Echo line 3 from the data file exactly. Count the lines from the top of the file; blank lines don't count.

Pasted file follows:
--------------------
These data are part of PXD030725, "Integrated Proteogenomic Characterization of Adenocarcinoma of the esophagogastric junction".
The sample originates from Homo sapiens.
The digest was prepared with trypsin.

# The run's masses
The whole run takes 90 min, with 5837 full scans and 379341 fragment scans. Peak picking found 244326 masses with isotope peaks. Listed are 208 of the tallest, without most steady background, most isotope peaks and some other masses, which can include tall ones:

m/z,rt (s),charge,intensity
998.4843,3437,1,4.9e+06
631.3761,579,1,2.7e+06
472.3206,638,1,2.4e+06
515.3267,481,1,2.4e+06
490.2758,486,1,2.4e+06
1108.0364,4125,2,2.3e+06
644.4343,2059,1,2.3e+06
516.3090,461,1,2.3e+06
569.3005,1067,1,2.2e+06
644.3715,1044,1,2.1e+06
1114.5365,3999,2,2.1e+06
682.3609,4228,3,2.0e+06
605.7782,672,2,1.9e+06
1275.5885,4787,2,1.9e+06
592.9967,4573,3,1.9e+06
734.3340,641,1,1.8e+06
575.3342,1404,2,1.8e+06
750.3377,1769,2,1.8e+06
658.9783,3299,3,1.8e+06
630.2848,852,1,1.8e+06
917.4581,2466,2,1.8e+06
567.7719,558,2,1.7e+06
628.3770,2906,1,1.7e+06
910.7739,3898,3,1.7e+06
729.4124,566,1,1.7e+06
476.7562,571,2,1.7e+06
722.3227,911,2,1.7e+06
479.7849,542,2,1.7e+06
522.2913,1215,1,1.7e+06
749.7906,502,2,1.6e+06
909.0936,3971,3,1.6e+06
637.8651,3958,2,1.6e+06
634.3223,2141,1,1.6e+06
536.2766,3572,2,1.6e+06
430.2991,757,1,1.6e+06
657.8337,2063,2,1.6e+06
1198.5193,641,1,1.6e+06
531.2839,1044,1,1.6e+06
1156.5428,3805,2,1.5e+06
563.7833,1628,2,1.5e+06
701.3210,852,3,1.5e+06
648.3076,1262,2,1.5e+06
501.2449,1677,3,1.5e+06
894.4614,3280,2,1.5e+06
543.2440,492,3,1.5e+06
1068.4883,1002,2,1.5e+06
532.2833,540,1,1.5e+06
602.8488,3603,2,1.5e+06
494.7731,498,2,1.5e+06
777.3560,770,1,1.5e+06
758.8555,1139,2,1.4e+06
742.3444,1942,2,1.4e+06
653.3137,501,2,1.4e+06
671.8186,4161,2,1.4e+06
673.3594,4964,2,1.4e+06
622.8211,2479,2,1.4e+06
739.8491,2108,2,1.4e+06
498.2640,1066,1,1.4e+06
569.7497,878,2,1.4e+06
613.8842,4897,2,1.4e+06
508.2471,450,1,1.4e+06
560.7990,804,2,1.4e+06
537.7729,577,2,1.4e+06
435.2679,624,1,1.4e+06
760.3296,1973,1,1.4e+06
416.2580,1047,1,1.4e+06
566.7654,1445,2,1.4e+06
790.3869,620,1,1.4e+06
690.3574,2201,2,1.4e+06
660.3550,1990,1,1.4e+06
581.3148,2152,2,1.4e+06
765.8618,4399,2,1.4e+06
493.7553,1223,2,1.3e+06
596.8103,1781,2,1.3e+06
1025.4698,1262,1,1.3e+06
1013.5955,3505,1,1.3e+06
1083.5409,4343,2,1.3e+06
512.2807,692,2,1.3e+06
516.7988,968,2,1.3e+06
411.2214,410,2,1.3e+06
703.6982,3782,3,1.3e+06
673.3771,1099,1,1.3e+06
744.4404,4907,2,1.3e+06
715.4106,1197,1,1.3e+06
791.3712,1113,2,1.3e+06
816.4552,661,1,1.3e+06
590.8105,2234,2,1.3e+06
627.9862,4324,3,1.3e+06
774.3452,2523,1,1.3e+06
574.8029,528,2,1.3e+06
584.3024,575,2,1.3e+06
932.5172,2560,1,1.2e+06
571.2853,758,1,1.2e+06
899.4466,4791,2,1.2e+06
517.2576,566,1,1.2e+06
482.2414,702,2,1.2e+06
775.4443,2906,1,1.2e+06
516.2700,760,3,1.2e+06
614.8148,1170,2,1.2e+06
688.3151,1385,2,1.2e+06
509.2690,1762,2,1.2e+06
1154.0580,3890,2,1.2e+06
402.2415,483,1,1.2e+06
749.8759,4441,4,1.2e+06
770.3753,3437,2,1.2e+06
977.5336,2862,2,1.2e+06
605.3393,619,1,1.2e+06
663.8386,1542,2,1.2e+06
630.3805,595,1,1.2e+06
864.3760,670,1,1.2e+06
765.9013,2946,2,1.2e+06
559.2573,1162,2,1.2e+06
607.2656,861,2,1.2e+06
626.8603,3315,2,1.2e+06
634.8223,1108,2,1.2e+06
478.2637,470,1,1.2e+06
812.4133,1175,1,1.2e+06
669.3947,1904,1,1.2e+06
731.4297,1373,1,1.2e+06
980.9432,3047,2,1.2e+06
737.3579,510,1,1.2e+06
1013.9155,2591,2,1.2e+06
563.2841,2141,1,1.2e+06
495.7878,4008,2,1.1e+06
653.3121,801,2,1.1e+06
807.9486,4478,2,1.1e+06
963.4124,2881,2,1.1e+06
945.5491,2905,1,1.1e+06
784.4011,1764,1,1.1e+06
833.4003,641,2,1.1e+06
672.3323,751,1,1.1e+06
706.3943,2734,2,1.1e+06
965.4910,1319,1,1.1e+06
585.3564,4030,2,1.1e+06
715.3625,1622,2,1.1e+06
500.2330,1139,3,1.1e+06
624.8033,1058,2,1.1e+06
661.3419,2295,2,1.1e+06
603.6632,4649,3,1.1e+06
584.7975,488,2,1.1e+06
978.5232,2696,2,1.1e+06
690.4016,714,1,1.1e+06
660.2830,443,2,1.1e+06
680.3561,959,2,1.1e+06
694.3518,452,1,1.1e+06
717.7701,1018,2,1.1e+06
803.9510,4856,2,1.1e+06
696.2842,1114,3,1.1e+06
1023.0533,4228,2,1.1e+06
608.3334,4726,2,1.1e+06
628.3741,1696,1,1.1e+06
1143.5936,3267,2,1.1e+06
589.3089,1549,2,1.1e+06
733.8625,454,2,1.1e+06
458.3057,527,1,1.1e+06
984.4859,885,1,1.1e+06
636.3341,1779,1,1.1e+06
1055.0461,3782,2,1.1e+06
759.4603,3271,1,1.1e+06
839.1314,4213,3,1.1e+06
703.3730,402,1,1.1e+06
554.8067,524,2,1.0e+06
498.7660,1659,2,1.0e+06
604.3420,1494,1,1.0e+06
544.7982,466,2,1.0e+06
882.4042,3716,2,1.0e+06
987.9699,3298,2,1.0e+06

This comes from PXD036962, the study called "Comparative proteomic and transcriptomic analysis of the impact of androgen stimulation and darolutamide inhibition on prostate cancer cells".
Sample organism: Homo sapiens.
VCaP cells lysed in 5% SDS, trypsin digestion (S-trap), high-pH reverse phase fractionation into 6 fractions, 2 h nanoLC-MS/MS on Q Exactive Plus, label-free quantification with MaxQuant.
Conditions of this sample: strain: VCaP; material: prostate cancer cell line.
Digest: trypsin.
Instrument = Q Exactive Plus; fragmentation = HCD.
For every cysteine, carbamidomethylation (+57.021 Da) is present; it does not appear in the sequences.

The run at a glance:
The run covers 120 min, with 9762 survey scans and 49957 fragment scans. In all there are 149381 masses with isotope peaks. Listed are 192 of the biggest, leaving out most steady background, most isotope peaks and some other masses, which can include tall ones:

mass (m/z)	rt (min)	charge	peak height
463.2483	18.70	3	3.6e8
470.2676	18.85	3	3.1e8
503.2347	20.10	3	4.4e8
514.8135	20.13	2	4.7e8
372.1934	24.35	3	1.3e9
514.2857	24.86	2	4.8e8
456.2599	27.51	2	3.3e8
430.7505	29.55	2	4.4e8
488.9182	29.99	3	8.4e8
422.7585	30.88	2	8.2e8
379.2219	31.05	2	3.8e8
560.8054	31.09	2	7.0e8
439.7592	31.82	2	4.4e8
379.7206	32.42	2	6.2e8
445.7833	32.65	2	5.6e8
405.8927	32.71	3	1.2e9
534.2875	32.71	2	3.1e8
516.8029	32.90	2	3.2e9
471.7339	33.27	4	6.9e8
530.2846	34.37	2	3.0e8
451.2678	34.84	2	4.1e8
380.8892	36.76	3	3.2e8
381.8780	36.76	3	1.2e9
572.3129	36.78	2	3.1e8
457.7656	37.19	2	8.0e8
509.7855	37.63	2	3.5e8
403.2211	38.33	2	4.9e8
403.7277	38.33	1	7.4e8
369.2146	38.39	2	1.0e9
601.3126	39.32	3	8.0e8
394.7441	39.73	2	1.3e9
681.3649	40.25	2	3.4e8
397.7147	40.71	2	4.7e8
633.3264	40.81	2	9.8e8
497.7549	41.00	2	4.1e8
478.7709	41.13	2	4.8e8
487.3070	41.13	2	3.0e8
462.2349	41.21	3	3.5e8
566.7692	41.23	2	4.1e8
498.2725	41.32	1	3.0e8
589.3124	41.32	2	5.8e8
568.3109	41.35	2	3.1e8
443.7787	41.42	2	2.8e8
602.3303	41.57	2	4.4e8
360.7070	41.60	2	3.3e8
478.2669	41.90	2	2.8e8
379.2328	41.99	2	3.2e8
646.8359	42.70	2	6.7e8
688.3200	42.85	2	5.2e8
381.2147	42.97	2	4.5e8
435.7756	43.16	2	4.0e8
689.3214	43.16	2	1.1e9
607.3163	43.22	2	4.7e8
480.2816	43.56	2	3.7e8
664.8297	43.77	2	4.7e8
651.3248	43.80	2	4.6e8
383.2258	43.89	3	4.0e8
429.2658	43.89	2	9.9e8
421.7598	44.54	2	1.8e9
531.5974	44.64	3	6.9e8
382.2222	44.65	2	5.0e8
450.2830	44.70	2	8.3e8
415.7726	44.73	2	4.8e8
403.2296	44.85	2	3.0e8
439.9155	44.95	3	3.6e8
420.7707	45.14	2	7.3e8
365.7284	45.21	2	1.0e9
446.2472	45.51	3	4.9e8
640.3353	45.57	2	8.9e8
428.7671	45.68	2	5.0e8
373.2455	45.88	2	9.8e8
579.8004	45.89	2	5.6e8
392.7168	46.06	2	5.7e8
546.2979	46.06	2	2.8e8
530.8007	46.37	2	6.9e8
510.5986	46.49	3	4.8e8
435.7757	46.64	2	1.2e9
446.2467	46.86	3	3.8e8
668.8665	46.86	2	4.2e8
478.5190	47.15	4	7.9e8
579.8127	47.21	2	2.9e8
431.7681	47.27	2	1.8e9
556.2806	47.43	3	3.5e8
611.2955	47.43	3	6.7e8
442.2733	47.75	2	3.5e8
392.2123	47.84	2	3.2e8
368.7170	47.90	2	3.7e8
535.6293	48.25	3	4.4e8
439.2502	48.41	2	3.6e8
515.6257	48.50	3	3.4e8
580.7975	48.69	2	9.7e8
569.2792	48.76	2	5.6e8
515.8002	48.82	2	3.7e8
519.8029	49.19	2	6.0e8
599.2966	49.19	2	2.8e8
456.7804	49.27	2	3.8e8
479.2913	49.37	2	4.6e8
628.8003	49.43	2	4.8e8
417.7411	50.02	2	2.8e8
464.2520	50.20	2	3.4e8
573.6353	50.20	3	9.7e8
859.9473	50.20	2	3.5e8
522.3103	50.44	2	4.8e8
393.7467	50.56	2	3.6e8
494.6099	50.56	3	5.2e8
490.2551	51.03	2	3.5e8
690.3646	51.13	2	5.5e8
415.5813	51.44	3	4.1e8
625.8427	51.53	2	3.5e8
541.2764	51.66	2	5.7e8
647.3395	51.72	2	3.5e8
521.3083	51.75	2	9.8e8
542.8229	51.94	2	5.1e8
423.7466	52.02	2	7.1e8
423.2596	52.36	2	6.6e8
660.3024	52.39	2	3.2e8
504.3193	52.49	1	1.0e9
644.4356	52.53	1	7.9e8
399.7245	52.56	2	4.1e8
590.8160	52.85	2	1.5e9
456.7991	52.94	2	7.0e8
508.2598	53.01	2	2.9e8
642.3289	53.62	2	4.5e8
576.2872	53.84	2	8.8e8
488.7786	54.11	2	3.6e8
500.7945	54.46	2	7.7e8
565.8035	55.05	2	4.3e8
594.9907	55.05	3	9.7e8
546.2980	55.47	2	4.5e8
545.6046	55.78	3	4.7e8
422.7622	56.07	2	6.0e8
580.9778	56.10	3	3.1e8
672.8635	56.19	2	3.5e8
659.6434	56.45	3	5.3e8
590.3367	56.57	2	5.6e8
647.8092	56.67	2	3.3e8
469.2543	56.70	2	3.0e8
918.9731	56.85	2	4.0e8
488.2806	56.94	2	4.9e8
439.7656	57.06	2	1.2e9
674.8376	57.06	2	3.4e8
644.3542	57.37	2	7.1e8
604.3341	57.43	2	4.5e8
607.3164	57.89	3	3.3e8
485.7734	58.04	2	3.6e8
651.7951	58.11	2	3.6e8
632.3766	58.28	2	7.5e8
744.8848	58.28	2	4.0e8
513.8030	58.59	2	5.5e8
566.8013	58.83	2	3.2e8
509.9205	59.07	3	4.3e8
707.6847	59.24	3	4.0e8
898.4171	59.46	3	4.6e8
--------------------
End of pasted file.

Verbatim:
The digest was prepared with trypsin.